At the end of August, Michael Kenning, a Diocesan Lay Reader in Diocese of Cork, Cloyne and Ross, based at Carrigrohane Union of Parishes, led a small group of young men from Carrigrohane and Christ Church, Bray, Co. Wicklow, on a pilgrimage in the footsteps of St. Patrick. Michael had been planning to walk the Camino Inglés in Northern Spain, but due to Covid-19, was inspired to walk an Irish alternative route instead!
The group walked the Saint Patrick’s Way in Northern Ireland from Navan Fort (Emain Macha), the ancient capital of Ulster, just outside Armagh City, to Downpatrick, the traditional burial place of Patrick. The 132 km (82 mile) pilgrim trail was developed a few years ago by Alan Graham, a veteran of Alpine and Arctic expeditions. It is designed to take in locations associated with the life and ministry of St. Patrick and to emulate the Camino de Santiago in an Irish setting through the provision of a Passport that pilgrims can get stamped at key locations along the route and keep as a souvenir after wards.
The pilgrimage took seven days to complete and each day the group used a liturgy and bible reading plan together as they walked, to help guide their prayers and provide the walk with a spiritual focus. They also stopped off where possible, to pray in churches, such as Newry Cathedral.
The route takes in a surprising diversity of scenery and history along the way. It begins with the ancient Irish literary associations of The Táin and the Ulster Cycle connected with Emain Macha and the rich spiritual history of Armagh, continues with the industrial heritage of Ulster where the walk follows the 250-year-old Newry Canal, rises to its highest elevation amongst the rugged beauty of the Mourne Mountains, traverses the estuarine and coastal habitats at Murlough Nature Reserve and Tyrella beach before concluding beside the Cathedral at Downpatrick, where Patrick was buried in A.D. 461. Along the way the group also examined the restored 16th century Bagenal’s Castle at Newry, the Anglo-Norman ruins of Dundrum Castle, the 7,000-year-old stone circle at Ballynoe and even an 18th century neo-gothic hermitage at Tollymore!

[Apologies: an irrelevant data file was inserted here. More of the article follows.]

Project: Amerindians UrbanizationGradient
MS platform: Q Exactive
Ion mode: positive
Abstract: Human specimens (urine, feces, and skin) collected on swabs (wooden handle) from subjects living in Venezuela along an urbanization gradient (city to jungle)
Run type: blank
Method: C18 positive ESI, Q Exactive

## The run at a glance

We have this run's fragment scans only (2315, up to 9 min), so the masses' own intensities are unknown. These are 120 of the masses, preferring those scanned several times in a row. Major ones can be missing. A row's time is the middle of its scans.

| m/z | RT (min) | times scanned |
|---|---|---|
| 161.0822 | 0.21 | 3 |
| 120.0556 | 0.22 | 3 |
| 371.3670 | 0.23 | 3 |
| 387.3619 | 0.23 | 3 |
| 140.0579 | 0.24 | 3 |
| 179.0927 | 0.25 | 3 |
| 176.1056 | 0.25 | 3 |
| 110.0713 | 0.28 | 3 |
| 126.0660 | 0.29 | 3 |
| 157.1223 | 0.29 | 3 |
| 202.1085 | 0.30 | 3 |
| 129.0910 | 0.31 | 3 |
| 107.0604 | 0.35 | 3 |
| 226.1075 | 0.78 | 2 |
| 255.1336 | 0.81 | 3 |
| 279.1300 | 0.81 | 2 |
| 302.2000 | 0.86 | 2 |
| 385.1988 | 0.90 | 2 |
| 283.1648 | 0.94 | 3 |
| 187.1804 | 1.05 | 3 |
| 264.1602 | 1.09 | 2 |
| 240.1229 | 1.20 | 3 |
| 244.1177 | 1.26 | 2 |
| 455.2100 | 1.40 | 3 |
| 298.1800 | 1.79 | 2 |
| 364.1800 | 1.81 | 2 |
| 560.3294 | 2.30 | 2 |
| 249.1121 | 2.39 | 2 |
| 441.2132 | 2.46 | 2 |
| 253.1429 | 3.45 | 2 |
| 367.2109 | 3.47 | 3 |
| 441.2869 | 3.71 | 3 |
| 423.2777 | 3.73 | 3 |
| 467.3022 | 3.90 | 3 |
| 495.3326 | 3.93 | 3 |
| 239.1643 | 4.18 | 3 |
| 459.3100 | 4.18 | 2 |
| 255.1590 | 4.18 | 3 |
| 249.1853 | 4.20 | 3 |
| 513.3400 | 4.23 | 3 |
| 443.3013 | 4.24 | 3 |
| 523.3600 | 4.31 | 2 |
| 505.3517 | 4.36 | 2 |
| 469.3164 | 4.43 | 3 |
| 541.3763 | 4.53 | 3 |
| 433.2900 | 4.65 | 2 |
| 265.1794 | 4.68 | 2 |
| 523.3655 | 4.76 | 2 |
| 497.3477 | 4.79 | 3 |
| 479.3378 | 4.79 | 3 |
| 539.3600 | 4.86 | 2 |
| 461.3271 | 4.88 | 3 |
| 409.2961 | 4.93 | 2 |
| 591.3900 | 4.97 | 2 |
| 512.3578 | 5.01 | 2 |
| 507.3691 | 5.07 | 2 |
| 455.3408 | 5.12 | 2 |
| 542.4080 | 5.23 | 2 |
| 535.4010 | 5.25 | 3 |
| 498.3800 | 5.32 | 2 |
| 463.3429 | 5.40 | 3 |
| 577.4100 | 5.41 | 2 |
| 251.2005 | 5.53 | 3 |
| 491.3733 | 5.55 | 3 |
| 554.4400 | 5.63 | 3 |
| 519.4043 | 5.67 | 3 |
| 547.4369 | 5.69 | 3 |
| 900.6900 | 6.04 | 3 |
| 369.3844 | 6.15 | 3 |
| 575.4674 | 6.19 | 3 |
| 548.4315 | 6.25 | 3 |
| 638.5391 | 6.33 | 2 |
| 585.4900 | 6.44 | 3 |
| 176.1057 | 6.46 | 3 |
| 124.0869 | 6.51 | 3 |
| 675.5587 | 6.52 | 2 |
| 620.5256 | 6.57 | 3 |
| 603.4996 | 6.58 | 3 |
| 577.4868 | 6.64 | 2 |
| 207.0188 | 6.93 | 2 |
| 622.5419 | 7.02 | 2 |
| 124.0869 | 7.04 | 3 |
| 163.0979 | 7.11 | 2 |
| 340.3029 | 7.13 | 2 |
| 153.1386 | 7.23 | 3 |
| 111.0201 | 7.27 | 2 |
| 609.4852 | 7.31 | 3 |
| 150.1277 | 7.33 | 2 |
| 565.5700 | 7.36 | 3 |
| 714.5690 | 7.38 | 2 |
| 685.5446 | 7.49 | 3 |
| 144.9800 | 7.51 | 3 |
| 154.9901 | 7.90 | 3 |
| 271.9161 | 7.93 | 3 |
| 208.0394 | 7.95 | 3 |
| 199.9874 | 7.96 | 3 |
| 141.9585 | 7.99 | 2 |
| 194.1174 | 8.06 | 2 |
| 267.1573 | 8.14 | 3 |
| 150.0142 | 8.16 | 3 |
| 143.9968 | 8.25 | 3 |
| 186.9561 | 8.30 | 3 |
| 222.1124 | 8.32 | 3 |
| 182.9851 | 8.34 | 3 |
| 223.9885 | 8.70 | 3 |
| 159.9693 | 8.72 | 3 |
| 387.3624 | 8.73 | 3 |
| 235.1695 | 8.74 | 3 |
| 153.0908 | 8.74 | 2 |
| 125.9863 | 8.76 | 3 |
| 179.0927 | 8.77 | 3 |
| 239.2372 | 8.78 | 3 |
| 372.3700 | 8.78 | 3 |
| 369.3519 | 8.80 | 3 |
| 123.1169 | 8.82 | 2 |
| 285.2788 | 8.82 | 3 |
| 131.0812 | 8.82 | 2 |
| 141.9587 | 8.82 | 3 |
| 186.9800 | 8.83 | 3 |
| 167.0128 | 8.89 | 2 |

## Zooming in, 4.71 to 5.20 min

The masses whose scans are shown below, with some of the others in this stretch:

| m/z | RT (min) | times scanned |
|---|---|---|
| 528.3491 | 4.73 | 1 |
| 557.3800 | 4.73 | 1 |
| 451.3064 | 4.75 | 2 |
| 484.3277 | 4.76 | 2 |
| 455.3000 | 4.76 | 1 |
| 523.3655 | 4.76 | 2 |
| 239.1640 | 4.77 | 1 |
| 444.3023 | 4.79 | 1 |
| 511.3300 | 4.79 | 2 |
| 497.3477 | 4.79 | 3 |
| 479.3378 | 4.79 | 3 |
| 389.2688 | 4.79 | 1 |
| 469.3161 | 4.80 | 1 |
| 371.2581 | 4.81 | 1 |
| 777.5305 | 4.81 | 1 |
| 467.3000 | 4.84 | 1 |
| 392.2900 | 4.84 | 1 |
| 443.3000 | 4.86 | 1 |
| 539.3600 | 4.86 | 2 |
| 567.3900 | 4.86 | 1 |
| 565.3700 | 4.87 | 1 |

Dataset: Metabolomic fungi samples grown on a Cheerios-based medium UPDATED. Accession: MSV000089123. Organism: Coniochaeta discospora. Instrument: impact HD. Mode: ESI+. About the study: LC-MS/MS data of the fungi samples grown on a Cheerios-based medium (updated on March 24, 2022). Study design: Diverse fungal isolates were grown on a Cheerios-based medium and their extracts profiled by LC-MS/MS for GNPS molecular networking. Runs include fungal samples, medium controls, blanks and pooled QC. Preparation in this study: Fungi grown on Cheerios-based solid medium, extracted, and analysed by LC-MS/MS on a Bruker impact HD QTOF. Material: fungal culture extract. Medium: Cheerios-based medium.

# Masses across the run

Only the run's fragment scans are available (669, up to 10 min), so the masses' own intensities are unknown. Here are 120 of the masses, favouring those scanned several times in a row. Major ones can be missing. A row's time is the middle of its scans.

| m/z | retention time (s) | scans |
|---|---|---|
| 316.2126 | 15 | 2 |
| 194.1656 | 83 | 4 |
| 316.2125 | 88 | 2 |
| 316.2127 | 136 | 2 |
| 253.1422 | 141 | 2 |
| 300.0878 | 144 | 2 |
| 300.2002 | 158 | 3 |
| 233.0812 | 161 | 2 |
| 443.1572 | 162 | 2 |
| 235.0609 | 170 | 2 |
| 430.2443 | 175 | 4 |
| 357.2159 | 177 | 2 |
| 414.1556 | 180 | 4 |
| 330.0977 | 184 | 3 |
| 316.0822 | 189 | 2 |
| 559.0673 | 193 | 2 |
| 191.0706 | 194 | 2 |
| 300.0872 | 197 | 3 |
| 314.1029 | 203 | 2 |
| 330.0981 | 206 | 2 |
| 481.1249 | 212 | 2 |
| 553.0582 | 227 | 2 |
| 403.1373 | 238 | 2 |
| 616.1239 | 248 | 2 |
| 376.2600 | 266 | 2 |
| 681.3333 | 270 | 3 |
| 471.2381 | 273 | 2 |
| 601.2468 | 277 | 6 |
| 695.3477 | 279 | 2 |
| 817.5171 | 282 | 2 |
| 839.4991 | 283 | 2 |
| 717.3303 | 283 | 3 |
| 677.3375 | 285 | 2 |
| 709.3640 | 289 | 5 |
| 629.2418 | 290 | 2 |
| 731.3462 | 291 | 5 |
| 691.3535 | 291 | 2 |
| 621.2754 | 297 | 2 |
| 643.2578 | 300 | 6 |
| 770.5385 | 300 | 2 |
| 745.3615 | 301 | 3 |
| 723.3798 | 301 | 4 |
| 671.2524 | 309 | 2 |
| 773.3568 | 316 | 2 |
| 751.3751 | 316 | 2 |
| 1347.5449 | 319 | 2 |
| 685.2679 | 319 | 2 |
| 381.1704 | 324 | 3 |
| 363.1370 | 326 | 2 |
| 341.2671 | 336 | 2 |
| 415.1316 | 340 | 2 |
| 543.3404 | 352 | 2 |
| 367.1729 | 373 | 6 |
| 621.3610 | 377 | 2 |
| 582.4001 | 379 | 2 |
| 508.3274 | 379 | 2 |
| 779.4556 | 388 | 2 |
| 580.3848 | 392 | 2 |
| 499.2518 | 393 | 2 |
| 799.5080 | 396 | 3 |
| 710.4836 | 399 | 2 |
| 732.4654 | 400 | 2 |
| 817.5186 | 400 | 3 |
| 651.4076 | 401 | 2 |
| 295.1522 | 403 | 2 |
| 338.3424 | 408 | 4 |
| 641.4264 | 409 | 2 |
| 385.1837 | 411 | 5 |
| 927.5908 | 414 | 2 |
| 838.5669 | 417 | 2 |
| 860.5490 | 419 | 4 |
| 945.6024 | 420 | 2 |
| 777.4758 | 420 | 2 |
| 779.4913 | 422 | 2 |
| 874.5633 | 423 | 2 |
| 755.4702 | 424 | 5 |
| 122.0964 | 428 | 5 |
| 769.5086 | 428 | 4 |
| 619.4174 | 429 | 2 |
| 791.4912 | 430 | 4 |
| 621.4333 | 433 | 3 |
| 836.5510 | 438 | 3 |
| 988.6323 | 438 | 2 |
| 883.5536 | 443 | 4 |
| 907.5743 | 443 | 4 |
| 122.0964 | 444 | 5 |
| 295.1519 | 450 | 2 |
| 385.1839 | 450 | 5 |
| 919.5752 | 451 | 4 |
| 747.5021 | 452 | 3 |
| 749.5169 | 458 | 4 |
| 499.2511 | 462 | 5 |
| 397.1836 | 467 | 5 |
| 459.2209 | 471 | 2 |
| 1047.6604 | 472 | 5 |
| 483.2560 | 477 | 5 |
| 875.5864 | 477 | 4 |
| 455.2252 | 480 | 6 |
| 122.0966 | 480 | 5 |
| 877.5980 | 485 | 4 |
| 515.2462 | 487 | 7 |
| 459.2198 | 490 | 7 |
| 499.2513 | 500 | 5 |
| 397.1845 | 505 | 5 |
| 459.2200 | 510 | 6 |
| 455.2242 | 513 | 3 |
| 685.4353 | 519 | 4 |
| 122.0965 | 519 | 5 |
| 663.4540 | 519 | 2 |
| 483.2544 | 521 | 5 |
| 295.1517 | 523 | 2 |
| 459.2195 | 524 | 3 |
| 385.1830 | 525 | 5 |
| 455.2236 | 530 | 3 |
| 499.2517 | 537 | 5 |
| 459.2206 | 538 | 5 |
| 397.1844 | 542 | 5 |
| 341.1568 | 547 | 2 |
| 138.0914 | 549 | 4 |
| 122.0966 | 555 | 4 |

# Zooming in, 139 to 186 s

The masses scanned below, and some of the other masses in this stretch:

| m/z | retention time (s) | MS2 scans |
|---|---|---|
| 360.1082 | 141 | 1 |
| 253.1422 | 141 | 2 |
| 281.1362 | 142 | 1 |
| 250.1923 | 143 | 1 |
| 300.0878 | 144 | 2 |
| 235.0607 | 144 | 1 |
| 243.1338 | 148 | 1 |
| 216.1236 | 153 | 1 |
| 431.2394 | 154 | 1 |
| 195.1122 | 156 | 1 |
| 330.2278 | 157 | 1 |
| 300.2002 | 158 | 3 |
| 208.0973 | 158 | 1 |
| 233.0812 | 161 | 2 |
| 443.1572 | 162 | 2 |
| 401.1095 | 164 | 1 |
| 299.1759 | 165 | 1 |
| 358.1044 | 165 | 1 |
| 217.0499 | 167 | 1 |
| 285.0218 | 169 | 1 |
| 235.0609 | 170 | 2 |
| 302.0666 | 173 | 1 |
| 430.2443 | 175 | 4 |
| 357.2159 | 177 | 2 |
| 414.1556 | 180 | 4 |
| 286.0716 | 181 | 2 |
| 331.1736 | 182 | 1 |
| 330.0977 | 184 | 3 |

Although I am originally from Co.Down, I learnt many new things about St. Patrick and the heritage of my home area. For me, it was much an interior pilgrimage into my past as it was a physical walk. It was a special privilege to travel with such an impressive group of young men, who taught me so much though their maturity, spiritual insights and perseverance. They were such a joy to spend time with.
Jonathan Stanley from Bray said
I started the St Patrick’s way with a list of decisions I had to make in my life. I hoped that this would be a good opportunity to sort them out with the Lord. Instead, I felt God encouraging me to simply enjoy his company and marvel at his creation as I walked. The Mournes were stunning and beautifully silent but I particularly enjoyed walking along the sea at Murlough Nature Reserve at dusk, listening to the sound of Oystercatchers and the sea. By the end of the walk I still hadn’t made a single decision, but I was pleased that I had “wasted” several days resting and enjoying a companionable silence with God.
The pilgrimage concluded at Saul Parish Church, which is the traditional site of the first church in Ireland that Patrick started in the barn of a local chieftain called Dichu. It was a special privilege to meet both the Rector of Saul, the Very Rev. Henry Hull and the Bishop of Down and Dromore, the Right Reverend David McClay, who despite a busy schedule took the time to meet the pilgrims, listen to their personal stories and pray with them. It was a fitting end to a wonderful and personally challenging pilgrimage.